Norton I.

San Francisco, Sept. 39,1871.


The Proclamation of Sept. 39, 1871 was published for a second time in the Pacific Appeal on October 7, 1871.

 


November 4, 1871

Proclamation.

Whereas, it is reported that funds belonging to our Empire and the private personal estate of Norton I were on deposit at the banking-house of John Sime & Co., this is to give notice to all whom it may concern, that the funds of the Empire and our private personal estate must be held sacred and inviolate, as also all charitable funds.

[SEAL.]

Norton I.


November 18, 1871

Proclamation.

Whereas, the existing Constitution or system of government of Mexico appears to be totally inadequate for the objects intended, and to insure the future tranquillity of that country, We, Norton I, Dei Oratia, Emperor of the U. S. and Protector of Mexico, do hereby command that the Mexican Government forthwith send a deputation to confer with us in person for the purpose of making such alterations as may be necessary under the circumstances, under penalty (in case of failure) of our sending an army and annexing their country to the U. S.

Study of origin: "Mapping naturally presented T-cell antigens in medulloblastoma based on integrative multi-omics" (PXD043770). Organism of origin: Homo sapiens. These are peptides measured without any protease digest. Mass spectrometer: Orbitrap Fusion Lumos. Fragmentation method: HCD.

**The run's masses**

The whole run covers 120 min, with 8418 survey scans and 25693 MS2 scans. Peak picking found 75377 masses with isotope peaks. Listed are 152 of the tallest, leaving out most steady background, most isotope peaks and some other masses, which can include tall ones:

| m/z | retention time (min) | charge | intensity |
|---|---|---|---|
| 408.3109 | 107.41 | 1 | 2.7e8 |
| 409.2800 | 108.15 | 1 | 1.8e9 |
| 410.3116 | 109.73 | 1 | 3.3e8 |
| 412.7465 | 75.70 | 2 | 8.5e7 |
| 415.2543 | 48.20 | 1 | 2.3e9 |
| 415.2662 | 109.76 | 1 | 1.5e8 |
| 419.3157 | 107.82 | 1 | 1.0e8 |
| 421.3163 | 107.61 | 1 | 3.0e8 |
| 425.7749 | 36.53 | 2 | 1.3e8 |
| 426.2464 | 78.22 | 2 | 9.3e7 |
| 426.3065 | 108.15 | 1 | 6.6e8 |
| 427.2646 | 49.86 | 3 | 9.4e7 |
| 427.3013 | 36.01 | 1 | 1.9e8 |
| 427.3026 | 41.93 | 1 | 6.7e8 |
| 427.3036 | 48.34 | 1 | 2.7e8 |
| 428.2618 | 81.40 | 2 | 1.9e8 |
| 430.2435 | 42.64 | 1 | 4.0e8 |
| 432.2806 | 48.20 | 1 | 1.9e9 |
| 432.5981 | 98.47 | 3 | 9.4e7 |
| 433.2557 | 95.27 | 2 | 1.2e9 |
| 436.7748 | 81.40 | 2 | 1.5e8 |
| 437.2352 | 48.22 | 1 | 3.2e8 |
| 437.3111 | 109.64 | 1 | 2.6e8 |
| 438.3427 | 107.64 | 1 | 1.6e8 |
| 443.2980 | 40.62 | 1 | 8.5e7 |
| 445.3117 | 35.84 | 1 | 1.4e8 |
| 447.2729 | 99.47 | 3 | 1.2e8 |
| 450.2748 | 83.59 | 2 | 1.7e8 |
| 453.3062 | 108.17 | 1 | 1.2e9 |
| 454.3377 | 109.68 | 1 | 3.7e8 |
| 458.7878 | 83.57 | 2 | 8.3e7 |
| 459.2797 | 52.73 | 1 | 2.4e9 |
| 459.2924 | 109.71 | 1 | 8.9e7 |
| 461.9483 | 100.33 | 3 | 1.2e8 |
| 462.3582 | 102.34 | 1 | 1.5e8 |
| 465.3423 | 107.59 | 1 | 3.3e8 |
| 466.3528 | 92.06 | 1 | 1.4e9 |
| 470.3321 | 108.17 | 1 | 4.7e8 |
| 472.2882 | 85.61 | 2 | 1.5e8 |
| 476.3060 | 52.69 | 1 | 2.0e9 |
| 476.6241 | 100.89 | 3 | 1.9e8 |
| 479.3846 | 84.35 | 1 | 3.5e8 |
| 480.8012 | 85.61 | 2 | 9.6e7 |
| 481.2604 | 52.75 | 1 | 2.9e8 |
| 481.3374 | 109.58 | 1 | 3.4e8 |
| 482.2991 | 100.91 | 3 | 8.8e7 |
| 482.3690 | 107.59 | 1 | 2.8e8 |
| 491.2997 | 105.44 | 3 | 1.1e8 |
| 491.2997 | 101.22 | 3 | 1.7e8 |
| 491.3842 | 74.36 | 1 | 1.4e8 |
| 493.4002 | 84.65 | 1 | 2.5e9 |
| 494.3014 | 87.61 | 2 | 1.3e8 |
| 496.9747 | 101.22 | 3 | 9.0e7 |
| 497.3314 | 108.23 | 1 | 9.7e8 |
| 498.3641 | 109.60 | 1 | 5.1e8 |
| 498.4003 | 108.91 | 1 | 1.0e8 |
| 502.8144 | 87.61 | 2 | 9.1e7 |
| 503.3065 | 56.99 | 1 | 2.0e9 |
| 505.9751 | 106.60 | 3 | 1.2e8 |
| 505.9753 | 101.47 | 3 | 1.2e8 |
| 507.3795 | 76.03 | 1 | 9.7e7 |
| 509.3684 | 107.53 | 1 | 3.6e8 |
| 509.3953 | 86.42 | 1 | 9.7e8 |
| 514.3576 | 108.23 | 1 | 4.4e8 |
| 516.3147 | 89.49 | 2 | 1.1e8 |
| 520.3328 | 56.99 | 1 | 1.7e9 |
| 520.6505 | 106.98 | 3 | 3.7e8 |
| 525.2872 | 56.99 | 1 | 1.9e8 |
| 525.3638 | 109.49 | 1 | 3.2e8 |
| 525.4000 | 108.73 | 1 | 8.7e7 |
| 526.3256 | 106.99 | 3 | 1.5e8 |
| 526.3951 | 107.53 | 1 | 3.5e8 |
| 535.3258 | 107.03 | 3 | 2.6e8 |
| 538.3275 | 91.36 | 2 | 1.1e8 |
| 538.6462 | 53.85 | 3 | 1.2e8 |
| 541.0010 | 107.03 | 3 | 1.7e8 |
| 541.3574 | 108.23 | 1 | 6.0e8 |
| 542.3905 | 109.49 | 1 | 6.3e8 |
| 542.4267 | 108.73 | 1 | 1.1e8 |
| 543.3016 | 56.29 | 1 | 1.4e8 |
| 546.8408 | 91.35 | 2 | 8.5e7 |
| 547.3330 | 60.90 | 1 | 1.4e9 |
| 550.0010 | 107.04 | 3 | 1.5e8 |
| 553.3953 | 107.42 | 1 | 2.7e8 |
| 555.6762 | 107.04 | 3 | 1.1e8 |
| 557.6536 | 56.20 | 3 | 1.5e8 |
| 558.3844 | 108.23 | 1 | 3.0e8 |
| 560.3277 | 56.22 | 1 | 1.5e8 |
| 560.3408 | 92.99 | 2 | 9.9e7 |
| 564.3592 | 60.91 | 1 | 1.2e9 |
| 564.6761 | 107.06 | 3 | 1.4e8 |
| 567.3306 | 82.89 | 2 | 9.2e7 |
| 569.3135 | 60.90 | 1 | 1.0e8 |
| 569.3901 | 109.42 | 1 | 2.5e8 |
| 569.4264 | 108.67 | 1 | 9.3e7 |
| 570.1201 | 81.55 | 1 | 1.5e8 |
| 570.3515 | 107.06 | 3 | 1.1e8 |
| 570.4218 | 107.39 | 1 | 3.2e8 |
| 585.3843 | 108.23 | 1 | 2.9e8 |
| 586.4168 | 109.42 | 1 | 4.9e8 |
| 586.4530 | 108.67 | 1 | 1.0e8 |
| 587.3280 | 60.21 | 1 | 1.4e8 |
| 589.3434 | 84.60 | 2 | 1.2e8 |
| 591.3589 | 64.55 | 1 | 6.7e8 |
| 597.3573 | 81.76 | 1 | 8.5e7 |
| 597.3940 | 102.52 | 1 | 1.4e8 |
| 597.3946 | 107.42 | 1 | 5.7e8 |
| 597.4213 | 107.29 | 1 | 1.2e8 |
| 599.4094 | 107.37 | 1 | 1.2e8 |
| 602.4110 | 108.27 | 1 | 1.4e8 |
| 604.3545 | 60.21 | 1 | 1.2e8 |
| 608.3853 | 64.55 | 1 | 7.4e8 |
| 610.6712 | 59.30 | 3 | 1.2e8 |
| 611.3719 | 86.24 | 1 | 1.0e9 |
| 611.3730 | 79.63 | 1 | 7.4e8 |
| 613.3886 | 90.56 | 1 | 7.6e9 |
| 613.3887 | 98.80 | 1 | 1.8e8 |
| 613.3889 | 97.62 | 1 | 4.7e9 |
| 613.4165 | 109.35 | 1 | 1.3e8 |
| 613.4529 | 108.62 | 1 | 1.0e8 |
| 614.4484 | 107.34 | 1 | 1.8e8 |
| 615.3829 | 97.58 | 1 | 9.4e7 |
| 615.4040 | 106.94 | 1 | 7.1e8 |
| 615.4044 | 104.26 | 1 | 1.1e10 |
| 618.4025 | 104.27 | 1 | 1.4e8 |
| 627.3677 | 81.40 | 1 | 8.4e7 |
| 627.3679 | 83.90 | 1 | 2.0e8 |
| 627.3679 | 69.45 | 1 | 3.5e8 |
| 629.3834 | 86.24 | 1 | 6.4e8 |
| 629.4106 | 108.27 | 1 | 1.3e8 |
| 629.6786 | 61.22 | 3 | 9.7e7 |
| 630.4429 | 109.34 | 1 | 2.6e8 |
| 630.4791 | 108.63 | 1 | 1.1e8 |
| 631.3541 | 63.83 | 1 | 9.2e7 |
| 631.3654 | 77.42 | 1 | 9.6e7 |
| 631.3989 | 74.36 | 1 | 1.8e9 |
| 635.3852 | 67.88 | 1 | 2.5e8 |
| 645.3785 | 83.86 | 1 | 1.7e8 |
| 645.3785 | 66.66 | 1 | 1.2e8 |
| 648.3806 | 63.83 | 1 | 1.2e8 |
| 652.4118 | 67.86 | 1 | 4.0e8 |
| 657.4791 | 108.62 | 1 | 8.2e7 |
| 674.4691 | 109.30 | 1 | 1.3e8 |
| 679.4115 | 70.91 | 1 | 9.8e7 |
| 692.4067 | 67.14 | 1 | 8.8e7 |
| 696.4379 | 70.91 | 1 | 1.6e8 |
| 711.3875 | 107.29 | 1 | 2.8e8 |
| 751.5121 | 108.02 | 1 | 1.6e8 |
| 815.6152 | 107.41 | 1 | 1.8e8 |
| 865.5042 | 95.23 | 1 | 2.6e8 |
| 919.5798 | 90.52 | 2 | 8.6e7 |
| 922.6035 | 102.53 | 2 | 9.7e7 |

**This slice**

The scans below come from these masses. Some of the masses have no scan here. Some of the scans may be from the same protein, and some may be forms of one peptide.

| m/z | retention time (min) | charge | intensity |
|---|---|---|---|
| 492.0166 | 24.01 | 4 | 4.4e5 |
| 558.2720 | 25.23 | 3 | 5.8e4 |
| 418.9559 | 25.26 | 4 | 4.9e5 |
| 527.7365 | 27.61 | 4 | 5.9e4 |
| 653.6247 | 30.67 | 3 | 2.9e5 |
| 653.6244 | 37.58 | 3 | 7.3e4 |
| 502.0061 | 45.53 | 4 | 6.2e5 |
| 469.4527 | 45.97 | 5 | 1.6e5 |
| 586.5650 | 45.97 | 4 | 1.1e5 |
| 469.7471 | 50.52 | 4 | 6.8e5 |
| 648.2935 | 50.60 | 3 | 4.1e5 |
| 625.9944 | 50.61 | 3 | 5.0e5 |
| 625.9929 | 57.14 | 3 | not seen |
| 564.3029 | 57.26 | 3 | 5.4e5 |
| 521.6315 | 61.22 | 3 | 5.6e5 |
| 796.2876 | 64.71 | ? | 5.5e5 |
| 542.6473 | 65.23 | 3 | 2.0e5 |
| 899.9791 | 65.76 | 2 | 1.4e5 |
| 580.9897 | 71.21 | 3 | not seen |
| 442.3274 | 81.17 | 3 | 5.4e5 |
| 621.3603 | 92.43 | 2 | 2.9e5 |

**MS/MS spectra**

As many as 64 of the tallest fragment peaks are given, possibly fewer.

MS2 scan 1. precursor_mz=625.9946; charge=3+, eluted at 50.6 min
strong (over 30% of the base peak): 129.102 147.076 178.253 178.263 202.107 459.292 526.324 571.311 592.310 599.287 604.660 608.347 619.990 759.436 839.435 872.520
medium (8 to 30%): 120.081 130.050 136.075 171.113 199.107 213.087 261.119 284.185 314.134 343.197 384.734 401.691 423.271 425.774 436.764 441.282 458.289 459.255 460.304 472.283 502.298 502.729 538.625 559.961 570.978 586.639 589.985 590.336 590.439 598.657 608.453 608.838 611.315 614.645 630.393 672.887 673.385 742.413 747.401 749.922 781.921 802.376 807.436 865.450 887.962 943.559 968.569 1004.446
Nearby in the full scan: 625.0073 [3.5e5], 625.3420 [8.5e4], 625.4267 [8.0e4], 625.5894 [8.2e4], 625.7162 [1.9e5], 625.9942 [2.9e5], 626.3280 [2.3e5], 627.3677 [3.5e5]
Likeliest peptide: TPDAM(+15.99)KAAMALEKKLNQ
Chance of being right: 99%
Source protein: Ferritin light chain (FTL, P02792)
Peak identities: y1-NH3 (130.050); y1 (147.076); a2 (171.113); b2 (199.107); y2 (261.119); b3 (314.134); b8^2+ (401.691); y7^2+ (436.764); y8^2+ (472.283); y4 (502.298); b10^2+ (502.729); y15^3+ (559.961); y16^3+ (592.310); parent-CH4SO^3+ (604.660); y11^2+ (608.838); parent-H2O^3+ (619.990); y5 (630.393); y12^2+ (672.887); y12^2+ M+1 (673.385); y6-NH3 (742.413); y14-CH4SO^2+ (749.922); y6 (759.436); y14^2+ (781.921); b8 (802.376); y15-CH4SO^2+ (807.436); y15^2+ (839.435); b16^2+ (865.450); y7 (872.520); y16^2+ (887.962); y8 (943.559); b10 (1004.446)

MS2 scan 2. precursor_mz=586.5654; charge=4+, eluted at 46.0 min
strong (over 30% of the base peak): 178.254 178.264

Norton I.

 


November 25, 1871

Proclamation.

Whereas, There is reported to be in existence at the present time a secret political organization termed “The Internationals,” which society and its objects causes grave fears and much apprehension in the public mind for the security and stability of Republican Government in these United States; and whereas we have heretofore declared all secret political societies illegal and unlawful; now therefore we, Norton Emperor of the United states and Protector of Mexico, do hereby command the police to arrest members of said society whenever and wherever found.

Norton I.


December 16, 1871

Proclamation.